Most pests are simple to kill. Mosquito siphoning your corpuscles? A quick slap dispatches it. Whiteflies on your tomato plant? Kill a dozen just by clapping your hands. Japanese beetles munching on your crapemyrtles? A quick spray sends hundreds to the afterlife.
The individual pests are ridiculously easy to exterminate. It is more complicated, though, when you attempt to eradicate an entire population of the critters. Though you massacre thousands of bothersome bugs, a few always seem to survive. These few are equipped to quickly reproduce and repopulate your garden, seemingly overnight.
When you deal with a numerous pest, it’s better to make your goal population reduction rather than elimination.
WHITEFLIES are a good example. An infested gardenia or tomato can have thousands of the sap-sucking insects on its leaves. You can kill ninety percent of them with a single spray. A week later, a cloud of bugs arises each time you brush by the plant. The ones who avoided the poisonous blast laid eggs, made babies and bounced back from obliteration.
Whiteflies can be managed with a variety of strategies but it is almost impossible to eliminate them. Scientists have discovered that the color yellow, to a whitefly, is like the sight of neon to a compulsive gambler. They fly directly toward the yellow object, hoping it is attached to a plant they can infest. Crafty gardeners have taken this information and devised whitefly traps that lure them to a sticky death.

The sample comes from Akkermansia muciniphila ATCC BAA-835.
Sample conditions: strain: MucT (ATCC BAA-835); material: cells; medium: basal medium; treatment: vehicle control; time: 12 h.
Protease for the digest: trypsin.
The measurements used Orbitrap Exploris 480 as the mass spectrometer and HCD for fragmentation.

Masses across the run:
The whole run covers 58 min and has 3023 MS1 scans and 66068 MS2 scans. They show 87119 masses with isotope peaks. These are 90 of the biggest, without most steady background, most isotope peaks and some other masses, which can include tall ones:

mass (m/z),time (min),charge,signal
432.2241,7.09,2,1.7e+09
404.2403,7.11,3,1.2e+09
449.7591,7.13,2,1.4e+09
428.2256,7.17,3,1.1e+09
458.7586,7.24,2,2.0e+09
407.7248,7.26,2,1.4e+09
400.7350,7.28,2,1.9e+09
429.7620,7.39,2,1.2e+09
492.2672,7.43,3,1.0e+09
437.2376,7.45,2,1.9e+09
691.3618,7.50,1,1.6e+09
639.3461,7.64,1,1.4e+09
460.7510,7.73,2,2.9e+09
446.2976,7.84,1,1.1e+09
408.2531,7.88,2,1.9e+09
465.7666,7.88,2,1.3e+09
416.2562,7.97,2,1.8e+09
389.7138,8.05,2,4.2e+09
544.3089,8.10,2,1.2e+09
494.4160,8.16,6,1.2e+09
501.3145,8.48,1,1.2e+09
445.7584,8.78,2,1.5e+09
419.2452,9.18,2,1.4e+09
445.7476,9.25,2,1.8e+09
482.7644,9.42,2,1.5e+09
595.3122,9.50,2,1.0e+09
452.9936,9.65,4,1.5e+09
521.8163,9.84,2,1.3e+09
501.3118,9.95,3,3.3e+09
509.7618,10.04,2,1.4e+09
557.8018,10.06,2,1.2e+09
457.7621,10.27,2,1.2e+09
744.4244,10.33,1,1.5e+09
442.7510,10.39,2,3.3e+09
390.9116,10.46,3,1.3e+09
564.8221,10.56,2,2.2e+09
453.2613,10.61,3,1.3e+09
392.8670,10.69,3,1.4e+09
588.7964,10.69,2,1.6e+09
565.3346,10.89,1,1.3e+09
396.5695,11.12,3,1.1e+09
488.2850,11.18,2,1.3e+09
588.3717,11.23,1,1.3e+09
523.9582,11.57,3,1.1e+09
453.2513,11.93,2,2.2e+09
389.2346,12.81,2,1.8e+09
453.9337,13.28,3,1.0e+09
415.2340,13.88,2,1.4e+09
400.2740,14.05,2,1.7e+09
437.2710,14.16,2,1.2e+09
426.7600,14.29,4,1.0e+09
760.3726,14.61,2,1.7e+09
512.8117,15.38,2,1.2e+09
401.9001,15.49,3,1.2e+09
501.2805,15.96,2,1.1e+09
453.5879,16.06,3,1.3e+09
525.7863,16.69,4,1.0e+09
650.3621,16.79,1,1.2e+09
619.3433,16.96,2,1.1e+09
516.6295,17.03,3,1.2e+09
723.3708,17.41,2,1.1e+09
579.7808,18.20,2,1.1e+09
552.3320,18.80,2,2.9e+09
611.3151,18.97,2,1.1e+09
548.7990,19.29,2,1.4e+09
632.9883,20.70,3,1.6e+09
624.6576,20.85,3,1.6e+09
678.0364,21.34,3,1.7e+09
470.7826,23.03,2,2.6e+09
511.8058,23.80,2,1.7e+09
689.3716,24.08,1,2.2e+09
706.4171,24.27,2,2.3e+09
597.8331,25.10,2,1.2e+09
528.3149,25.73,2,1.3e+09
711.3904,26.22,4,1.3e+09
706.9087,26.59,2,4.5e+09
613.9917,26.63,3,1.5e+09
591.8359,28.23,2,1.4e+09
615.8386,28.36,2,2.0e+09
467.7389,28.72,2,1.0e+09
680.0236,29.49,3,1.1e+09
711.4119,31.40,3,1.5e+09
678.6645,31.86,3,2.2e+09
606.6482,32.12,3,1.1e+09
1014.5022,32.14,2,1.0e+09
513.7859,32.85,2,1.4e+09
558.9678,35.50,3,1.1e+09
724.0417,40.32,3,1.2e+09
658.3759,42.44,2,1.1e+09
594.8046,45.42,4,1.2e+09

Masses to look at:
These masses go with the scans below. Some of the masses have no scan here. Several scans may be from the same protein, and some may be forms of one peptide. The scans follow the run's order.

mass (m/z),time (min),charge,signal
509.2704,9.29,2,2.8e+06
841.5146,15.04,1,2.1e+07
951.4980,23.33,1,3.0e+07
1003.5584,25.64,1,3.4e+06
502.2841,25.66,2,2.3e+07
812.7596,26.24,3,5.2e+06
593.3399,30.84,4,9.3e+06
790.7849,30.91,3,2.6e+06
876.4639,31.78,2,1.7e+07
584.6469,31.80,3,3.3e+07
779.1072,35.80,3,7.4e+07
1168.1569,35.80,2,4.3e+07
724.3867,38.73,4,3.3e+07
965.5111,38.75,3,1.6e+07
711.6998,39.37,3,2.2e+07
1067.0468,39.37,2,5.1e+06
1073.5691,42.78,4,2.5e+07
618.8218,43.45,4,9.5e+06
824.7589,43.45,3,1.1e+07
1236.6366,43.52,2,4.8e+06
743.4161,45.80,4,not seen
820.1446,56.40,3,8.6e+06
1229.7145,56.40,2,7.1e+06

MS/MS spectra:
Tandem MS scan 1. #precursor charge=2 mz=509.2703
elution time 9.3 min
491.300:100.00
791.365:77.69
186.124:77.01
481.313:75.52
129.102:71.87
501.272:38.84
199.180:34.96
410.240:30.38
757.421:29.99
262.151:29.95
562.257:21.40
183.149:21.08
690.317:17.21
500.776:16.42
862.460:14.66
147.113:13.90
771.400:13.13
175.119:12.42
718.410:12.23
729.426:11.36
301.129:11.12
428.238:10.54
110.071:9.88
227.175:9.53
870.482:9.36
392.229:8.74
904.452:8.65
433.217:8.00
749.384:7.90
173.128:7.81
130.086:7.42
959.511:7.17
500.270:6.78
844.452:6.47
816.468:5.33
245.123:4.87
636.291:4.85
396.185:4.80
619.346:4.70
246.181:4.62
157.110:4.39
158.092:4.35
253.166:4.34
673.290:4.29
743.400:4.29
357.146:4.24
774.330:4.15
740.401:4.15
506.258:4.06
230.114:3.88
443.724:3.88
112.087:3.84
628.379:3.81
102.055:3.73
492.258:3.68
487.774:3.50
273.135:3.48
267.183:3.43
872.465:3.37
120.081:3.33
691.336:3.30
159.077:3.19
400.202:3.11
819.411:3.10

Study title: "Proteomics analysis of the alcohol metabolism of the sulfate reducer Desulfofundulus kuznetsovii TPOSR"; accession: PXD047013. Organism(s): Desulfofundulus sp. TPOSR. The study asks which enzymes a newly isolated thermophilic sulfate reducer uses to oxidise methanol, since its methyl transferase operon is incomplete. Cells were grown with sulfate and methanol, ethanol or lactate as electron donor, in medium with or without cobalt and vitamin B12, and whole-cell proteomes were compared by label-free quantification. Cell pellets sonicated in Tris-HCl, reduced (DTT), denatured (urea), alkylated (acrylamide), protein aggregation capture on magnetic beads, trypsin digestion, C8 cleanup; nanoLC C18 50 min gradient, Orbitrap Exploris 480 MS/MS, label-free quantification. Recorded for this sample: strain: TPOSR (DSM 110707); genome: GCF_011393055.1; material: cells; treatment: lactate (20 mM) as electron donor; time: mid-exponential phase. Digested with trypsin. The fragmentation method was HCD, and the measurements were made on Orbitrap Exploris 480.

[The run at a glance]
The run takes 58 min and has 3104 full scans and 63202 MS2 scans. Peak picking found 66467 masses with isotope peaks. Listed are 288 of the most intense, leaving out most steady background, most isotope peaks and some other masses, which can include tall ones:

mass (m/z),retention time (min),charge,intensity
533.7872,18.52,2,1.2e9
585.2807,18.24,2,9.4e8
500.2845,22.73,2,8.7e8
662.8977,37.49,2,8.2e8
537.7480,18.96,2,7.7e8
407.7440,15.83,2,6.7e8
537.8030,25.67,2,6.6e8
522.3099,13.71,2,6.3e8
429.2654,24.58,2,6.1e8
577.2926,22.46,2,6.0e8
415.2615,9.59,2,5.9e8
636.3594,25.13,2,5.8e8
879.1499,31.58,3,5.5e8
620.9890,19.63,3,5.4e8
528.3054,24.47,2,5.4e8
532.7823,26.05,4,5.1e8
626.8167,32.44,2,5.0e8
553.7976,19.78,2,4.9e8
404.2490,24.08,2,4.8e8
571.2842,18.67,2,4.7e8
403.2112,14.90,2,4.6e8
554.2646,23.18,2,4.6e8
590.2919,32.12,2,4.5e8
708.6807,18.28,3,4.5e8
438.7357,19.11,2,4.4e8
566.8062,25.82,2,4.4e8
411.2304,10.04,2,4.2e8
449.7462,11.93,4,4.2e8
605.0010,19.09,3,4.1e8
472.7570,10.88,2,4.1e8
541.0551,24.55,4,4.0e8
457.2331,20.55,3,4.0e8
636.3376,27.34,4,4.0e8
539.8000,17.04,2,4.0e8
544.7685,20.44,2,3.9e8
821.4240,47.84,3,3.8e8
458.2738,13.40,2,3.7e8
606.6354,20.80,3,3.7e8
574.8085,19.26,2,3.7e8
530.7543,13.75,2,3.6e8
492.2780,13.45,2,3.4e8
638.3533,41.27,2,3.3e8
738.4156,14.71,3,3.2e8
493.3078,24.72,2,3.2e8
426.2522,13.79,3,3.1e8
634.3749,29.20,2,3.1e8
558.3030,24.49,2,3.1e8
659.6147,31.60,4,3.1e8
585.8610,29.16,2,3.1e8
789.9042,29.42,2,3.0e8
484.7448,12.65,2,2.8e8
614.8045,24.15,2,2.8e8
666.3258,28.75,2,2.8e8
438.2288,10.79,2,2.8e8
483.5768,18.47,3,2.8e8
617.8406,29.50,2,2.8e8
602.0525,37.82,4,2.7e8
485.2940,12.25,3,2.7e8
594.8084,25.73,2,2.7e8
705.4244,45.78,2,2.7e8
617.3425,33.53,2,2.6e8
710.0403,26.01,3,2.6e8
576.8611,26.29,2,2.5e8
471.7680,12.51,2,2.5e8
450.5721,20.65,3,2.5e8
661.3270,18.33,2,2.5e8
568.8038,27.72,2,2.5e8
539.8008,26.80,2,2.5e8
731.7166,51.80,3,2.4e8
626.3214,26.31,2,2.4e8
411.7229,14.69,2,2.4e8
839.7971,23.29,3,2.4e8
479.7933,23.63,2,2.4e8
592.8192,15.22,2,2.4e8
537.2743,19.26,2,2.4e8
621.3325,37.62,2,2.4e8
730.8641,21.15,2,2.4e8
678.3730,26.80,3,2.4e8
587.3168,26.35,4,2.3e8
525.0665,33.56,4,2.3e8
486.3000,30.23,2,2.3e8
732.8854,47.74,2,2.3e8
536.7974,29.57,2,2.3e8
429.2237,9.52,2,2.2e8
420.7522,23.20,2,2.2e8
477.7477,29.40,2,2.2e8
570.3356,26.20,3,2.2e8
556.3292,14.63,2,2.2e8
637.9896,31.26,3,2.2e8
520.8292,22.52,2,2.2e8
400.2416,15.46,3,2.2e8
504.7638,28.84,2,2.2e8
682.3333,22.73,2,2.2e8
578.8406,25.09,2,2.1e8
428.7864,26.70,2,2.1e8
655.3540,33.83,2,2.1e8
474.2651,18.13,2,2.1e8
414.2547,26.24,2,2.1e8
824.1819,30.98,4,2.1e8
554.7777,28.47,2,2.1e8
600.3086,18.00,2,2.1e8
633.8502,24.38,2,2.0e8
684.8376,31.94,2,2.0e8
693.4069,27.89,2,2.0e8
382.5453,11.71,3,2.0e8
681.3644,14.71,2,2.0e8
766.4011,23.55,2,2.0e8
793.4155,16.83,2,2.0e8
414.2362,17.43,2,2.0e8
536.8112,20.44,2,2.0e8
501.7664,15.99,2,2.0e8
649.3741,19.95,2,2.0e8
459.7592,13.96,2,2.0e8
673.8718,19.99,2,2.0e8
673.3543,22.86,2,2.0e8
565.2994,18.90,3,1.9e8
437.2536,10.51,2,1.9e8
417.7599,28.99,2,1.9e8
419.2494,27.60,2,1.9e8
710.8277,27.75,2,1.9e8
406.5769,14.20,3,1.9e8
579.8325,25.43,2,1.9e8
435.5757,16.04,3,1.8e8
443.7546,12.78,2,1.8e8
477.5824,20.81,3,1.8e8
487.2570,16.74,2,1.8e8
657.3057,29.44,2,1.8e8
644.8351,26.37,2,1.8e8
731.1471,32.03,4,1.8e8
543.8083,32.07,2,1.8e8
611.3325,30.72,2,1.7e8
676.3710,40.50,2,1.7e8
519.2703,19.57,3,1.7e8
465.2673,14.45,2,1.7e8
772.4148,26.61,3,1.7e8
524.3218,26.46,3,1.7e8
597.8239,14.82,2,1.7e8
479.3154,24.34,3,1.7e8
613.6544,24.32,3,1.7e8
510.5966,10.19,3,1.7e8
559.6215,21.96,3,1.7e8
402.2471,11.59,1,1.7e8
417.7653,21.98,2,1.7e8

My favorite trap is simplicity itself. Drive two, four-foot long wooden stakes into the ground on either side of a plant where you’ve seen whiteflies. Upend a yellow plastic cup ( Solo ™ brand works great) onto each stake and nail or staple it in place. Paint the outside of the cup with thick automotive oil treatment (STP ™ is an example).
Whiteflies cruising in the vicinity land on the yellow cup, hoping for a good meal. Instead, it is the last landing they ever accomplish, for the sticky oil treatment holds them in a gooey grip of death. It won’t eliminate all of your whiteflies but you will be amazed at the number of insects caught on the cup in just a few days.